Getting to Homestead we took the Tamiami trail which cuts right through Everglade country. You will see some 'gators by the road and plenty of birds along the channels running parallel to the road. A stop in Everglade City was also worthwhile as the fish at a market, I cannot remember the name of, was cheap, fresh and perfect. Of course it came with fries, deep fried, in a sandwich or deep fried in a sandwich!
We took the road through the Everglades stopping at various trails and picnic spots, eventually arriving in Flamingo. We would have done an airboat ride if we had realized it was not actually possible inside the park. Damn. The boardwalks are well worth a visit, although they can get busy, but do not expect too much. There were some very, interested in us, black vultures but they were no match for my daughter and soon scarpered when she went for a cuddle. But they were close, so close I had to take 4 shots and stitch them using the 5D and 500.
But I saw more in a few minutes around Clearwater than the few hours we spent walking here in the Everglades. There is a huge amount of space and the wildlife is widespread.
I guess I was also expecting something different, this being my first trip to the real USofA. The Everglades is a national park but the whole thing is dotted with boat ramps, fishermen and poeple doing stuff you don't expect in a NP. Everything is easy and easy to access, roads are tar and picnic spots have toilets. It is not quite the swampy wild nature I was expecting. So I came away disappointed, despite seeing manitees in Flamingo.
Airboats. We stopped at Coopertown, population 8, for a forty minute ride on an overpackd boat for $22. Private charters start at $200 an hour, I was tempted believe me! If I ever come again I would prefer to spend more time looking for stuff I want to shoot, not what the guide thinks I want.....namely alligators. We saw a few small ones but forty minutes is not enough to discover this landscape, besides there we bigger crocs along the road! Maybe next time.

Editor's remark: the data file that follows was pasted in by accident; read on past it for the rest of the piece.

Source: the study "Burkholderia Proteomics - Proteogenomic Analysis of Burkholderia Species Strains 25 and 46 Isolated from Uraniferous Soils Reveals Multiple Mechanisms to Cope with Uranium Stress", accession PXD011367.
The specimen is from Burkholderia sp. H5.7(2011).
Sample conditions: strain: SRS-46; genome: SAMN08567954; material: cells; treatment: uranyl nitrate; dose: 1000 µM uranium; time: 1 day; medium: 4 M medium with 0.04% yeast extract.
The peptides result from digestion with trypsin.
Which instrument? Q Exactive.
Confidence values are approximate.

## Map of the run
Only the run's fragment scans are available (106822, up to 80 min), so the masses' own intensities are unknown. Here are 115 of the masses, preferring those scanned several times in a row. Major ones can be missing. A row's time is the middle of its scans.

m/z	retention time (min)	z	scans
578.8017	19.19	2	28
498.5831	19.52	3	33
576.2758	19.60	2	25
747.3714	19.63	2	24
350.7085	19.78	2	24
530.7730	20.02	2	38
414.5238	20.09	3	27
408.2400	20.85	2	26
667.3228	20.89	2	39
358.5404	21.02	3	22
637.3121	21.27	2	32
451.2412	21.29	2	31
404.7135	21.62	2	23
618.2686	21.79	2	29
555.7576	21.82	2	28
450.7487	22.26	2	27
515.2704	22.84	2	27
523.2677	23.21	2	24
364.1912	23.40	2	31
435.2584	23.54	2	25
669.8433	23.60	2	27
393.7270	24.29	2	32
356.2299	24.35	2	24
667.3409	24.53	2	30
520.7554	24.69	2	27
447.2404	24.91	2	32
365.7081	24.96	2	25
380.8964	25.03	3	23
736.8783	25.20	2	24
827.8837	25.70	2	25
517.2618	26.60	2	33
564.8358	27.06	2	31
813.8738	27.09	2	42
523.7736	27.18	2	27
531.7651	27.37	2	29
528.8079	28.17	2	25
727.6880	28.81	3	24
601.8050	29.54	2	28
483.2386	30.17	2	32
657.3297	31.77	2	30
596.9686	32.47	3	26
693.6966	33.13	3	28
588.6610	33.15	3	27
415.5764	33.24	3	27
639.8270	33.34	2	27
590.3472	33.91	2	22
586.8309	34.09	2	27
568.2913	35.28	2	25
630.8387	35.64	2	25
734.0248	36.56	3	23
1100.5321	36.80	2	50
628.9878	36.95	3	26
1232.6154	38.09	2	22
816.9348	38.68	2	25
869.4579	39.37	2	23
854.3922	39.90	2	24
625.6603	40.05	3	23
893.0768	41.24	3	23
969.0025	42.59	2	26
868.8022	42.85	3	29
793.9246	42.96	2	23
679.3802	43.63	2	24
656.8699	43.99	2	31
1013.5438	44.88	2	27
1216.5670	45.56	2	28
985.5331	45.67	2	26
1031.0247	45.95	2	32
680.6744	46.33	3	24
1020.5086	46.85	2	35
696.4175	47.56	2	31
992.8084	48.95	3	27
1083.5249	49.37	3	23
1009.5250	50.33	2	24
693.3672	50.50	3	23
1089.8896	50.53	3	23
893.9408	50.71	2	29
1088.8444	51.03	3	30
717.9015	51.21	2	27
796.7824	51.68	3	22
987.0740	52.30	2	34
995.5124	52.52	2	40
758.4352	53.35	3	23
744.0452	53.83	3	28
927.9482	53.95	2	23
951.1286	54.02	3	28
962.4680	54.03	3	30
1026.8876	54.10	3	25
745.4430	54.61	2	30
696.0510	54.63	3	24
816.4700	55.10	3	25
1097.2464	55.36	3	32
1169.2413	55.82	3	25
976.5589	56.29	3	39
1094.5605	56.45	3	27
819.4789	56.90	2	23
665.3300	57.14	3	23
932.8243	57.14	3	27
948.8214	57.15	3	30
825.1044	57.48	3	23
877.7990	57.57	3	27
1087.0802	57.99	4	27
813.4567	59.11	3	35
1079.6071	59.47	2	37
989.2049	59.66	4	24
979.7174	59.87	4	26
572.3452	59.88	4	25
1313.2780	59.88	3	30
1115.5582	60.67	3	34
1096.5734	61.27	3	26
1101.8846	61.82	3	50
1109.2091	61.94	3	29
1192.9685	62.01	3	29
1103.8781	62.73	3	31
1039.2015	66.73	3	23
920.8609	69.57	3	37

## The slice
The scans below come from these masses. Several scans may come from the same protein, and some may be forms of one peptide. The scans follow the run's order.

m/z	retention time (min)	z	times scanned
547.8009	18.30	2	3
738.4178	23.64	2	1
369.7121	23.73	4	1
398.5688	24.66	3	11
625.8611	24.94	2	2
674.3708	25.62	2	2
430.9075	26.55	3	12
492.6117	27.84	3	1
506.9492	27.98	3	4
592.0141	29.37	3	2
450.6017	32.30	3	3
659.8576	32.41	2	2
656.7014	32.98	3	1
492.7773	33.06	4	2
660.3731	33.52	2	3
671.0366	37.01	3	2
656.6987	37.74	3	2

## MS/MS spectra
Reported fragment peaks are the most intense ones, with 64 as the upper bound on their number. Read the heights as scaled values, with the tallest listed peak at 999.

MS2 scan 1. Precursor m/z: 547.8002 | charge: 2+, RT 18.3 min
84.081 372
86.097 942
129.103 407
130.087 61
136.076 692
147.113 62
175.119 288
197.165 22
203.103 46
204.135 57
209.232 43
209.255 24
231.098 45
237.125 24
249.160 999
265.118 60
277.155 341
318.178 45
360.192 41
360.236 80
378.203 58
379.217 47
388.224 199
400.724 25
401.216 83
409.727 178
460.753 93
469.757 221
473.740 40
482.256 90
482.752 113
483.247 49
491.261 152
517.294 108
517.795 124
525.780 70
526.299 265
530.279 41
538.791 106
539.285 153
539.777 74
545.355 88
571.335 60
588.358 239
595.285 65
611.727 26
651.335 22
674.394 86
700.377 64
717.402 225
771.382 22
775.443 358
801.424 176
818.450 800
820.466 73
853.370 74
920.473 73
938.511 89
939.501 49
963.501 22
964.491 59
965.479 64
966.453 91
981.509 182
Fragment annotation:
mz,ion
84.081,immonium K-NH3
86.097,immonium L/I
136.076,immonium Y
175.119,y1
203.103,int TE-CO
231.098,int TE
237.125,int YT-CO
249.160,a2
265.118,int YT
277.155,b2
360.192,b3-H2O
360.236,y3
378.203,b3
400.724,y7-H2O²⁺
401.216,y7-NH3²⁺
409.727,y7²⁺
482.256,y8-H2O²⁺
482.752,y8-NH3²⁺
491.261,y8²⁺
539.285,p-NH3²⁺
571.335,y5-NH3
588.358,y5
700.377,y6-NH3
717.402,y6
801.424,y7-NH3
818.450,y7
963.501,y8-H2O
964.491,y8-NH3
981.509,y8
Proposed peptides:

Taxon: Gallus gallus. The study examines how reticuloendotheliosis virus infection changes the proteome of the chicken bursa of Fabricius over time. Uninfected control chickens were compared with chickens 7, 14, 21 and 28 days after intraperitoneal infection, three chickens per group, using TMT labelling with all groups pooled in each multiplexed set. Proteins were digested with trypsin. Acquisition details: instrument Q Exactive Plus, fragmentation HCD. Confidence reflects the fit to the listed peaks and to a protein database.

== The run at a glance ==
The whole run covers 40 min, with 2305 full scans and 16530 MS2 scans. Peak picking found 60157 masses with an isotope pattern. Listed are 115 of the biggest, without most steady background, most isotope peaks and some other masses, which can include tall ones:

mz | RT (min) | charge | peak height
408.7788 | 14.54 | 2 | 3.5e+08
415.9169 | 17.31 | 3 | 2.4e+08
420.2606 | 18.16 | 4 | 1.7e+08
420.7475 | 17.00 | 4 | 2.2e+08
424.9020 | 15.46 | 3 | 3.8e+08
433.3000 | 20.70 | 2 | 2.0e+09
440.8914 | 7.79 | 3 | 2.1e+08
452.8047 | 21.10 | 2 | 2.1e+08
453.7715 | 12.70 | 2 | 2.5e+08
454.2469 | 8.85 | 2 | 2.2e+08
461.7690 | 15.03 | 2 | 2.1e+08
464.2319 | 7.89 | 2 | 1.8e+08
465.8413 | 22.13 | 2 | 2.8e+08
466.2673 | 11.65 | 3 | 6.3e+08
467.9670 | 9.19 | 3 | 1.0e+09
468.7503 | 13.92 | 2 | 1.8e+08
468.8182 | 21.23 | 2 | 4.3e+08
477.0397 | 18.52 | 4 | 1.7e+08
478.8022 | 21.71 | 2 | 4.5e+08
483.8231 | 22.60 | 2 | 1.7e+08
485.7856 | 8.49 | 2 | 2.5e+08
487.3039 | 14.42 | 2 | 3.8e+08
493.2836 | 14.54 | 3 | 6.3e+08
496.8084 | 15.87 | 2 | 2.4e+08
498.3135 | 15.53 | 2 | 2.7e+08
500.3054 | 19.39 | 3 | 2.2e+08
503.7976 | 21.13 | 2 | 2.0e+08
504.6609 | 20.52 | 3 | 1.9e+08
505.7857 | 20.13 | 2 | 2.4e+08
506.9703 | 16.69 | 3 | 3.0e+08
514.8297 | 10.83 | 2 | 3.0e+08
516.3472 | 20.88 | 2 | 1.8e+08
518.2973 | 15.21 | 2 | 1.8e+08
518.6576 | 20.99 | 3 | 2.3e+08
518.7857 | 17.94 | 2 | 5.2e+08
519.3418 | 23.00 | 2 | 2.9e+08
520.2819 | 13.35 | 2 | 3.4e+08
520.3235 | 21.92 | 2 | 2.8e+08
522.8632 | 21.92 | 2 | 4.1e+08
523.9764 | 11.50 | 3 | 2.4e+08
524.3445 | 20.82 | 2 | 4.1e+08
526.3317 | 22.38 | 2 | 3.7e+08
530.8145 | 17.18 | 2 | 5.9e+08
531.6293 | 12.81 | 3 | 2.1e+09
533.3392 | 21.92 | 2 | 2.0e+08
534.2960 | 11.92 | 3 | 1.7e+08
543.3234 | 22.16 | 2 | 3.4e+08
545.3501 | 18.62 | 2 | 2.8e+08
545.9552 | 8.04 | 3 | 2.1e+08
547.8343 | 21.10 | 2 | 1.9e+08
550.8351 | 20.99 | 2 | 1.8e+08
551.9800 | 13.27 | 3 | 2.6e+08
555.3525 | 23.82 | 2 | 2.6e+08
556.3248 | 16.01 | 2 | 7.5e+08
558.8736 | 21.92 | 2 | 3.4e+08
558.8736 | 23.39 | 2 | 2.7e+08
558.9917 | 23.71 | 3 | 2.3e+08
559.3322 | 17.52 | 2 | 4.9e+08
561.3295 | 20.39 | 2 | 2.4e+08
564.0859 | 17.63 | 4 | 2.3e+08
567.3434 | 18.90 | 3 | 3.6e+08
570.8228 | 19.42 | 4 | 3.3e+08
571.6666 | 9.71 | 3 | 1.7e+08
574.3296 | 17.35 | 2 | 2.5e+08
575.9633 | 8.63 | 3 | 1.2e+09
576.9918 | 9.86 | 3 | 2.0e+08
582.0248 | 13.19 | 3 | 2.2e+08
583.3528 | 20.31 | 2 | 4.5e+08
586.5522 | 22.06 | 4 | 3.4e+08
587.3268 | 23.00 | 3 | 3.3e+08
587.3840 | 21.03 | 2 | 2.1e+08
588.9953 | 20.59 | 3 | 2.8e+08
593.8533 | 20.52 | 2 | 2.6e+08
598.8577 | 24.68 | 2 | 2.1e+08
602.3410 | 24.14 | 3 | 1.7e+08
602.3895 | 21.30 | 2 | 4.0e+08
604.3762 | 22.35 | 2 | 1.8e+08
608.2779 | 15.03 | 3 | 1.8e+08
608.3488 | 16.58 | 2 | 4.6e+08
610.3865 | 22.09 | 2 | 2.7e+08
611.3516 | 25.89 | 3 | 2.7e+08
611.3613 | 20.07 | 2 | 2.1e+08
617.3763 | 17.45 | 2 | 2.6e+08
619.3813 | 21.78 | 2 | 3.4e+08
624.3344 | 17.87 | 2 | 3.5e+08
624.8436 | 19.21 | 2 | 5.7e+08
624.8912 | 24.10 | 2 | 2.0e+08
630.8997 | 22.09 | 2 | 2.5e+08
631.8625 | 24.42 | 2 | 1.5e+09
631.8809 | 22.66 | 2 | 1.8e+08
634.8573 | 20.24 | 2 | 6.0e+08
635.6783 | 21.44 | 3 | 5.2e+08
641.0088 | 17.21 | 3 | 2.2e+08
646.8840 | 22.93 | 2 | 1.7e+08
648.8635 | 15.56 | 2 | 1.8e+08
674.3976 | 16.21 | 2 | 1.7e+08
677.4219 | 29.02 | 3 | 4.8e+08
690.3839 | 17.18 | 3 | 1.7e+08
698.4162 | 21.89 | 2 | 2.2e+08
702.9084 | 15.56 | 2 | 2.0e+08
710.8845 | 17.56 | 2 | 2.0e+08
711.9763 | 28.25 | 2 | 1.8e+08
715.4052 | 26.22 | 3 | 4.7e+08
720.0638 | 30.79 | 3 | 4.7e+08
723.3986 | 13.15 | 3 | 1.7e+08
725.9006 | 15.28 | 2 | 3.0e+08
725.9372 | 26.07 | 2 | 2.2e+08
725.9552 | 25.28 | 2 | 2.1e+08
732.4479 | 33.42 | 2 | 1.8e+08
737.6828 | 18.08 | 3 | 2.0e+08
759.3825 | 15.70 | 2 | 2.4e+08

The end of our holiday was spent in the warm and relaxed Keys, we stayed on Conch Key a tiny island owned by the hotel. This is good, means it is exclusive. Also it is bad as the smaller the island the closer you are to the road! But an impressive road it is, 127 miles long, quite alot of it is causeway or bridges.
I cannot recommend this as a wildlife destination. I saw less here than anywhere else, it is a far more touristy destination with beaches and hotels. There were shore birds, cormorants and ospreys but nothing in any number or as close as in other places. We did drive down for a look at Key West, but only do this for the novelty, it is a loud and busy place.
A family holiday is no place to capture great images of wildlife, there just is not time. A whole day would be needed at Ding Darling for example, to catch the different tides would have been nice. More time too would be needed to try and get that elusive fishing osprey, a shot i really wanted was the osprey emerging from the water with a fish. Dolphins can also be captured from some of the boat charters, rushing through the wake as the boats speed up. So much to do. I would also like to get to Augustine Alligator farm for the breeding season, lake Kisimee and Cape Coral. But these were not immediately obvious family holiday destinations. So next time. Means I get to go back and hire my trusty guide once again, hope he still has that 1DIV and 70-300 L if I do.